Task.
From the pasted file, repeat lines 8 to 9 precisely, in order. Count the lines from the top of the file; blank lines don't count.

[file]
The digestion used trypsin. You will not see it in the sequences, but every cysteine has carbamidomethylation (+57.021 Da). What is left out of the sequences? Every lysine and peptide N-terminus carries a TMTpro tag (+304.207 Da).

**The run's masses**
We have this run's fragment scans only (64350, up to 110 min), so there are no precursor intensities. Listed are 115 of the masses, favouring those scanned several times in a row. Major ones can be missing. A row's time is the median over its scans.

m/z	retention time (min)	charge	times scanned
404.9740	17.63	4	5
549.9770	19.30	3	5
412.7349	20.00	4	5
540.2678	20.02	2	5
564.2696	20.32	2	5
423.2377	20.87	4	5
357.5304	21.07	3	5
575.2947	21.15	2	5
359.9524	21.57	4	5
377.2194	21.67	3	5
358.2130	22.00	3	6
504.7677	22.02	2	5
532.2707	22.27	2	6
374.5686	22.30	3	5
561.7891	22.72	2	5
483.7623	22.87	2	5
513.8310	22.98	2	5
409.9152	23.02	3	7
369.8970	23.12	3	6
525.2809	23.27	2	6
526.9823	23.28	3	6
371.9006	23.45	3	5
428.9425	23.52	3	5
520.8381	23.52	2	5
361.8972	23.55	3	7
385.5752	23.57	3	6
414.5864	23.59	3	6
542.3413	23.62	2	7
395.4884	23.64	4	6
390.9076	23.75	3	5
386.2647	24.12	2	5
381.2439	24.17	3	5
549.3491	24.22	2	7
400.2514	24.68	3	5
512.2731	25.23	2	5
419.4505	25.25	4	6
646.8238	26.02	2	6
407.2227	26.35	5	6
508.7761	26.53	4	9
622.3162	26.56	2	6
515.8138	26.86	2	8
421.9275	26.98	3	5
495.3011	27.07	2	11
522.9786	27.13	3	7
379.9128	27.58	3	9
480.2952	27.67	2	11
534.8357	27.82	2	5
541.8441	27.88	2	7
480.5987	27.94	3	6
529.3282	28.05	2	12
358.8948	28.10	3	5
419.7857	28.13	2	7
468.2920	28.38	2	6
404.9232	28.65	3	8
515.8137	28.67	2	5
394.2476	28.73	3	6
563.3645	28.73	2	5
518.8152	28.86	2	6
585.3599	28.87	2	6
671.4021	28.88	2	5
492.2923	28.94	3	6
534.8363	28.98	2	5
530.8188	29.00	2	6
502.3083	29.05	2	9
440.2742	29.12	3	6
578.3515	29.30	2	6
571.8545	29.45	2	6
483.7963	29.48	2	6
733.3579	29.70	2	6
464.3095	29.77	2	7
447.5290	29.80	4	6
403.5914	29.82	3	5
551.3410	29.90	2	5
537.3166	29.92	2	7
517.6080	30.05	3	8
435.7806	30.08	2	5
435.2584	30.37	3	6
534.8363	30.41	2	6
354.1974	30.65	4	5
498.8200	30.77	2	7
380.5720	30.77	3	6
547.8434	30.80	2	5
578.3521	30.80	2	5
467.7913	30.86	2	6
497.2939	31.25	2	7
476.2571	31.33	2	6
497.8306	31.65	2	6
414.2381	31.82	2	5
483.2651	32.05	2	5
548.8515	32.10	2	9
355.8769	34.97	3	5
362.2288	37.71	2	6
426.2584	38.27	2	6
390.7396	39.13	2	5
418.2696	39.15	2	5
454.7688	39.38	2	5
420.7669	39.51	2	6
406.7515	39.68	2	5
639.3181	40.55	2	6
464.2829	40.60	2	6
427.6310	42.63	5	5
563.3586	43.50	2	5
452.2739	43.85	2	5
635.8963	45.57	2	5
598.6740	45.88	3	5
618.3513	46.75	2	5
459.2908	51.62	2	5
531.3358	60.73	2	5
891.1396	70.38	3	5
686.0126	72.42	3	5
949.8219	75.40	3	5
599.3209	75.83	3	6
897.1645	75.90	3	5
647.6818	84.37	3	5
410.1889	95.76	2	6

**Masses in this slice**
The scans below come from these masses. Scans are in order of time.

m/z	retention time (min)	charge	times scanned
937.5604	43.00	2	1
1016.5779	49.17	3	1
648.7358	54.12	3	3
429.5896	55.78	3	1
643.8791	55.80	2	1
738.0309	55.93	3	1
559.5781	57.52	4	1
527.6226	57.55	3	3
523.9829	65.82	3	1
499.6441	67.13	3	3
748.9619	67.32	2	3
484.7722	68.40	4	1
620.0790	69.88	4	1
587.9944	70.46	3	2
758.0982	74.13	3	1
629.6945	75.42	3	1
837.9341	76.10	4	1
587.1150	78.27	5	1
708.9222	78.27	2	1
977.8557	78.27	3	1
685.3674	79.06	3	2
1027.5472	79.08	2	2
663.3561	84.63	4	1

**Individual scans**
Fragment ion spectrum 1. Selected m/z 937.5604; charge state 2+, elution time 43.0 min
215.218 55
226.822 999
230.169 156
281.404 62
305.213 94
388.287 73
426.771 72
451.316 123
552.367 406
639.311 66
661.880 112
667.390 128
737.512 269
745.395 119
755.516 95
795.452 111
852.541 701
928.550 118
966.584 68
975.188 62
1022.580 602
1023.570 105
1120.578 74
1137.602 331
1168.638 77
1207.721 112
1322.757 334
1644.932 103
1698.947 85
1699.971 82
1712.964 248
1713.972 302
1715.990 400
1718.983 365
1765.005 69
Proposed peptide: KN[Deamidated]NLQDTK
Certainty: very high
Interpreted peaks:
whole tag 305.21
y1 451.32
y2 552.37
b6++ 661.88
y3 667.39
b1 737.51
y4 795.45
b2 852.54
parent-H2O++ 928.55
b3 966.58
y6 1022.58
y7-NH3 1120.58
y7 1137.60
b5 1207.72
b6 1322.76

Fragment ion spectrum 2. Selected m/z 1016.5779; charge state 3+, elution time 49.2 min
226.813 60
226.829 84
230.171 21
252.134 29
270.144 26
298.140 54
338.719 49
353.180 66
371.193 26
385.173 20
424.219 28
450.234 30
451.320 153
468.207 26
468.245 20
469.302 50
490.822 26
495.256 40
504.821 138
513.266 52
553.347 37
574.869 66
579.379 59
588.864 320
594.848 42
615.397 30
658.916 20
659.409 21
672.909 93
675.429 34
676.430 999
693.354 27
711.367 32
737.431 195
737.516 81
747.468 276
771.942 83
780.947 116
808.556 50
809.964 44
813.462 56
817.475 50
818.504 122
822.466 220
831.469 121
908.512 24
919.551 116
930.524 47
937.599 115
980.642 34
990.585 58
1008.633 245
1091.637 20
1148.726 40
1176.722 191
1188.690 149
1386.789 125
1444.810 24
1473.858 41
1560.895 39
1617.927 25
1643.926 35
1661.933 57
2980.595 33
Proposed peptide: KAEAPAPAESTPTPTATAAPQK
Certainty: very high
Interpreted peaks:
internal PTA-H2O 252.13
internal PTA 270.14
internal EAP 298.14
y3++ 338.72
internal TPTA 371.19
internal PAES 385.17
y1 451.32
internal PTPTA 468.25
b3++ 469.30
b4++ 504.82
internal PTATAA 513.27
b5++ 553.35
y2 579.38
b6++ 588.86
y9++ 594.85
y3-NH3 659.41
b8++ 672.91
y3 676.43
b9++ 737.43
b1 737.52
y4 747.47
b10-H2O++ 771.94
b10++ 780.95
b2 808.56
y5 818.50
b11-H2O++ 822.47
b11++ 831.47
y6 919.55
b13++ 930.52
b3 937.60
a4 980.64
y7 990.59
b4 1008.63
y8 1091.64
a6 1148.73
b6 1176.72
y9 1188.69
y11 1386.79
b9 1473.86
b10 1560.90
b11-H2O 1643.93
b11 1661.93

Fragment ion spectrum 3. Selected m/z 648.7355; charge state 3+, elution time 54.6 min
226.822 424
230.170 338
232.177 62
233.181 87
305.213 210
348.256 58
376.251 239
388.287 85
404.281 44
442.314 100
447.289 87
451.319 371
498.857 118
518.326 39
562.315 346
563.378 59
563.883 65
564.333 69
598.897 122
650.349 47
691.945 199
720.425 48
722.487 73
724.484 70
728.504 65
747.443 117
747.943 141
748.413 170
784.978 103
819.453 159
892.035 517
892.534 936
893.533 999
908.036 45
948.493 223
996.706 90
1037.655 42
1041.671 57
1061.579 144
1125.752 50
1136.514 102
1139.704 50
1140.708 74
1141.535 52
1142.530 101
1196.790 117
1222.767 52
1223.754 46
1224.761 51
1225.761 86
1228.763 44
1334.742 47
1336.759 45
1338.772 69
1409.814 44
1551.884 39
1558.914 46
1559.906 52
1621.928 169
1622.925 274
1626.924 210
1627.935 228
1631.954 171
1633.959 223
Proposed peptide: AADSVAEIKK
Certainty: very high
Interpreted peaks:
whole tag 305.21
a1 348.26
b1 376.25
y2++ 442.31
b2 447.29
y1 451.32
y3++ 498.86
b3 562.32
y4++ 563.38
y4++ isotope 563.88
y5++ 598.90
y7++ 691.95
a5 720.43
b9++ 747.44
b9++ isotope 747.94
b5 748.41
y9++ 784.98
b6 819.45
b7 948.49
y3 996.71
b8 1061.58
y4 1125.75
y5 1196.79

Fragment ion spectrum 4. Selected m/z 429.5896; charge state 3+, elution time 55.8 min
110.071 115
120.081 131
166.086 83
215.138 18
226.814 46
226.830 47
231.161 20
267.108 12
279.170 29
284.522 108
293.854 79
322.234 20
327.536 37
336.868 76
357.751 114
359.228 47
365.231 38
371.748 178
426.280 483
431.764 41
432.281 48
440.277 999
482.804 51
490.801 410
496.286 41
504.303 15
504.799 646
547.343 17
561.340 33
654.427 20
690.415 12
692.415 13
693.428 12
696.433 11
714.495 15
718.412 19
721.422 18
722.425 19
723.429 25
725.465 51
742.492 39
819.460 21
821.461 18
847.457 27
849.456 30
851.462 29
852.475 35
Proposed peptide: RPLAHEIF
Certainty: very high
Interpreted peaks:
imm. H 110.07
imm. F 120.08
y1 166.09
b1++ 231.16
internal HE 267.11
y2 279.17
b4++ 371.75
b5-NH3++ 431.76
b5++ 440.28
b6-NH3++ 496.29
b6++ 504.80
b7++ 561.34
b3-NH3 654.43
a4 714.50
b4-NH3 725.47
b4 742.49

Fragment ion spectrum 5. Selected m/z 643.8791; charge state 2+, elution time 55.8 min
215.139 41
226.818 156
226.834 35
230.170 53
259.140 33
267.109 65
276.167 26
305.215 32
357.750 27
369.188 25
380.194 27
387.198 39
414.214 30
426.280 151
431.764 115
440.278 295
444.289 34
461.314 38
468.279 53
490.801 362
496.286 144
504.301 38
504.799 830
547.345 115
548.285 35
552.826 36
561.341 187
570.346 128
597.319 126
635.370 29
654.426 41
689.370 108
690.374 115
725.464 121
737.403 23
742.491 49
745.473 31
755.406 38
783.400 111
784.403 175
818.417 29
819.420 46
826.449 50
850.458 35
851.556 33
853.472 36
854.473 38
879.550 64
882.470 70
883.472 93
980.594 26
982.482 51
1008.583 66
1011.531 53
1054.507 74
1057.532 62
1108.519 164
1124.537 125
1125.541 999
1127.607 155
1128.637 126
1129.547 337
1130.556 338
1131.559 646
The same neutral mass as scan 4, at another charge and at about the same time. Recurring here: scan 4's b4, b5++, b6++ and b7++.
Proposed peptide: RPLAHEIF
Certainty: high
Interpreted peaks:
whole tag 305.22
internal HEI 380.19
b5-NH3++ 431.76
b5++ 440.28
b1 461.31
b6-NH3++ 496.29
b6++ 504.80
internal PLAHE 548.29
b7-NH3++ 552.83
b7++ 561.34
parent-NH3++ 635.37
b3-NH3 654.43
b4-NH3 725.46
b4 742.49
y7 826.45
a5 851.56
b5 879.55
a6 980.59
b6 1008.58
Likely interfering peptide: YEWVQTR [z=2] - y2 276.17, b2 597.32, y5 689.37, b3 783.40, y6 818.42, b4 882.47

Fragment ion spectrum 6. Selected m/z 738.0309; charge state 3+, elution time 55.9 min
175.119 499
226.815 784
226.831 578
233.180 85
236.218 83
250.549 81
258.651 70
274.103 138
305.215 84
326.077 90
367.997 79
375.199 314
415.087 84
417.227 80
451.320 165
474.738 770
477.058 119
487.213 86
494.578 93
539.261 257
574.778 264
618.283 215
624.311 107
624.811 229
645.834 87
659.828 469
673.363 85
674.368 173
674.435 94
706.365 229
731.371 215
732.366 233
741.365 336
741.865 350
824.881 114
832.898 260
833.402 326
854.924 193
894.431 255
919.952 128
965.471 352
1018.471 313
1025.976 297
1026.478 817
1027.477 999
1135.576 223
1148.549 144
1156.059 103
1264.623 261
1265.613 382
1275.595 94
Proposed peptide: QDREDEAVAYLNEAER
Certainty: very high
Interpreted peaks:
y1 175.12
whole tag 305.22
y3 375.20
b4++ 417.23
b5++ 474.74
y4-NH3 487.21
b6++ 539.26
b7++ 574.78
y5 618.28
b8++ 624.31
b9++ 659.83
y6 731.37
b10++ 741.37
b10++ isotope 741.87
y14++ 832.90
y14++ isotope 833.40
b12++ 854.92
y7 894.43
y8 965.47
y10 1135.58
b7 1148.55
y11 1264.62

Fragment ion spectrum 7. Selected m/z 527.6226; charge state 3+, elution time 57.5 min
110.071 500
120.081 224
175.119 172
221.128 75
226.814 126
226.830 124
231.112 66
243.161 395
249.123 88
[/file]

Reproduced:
540.2678	20.02	2	5
564.2696	20.32	2	5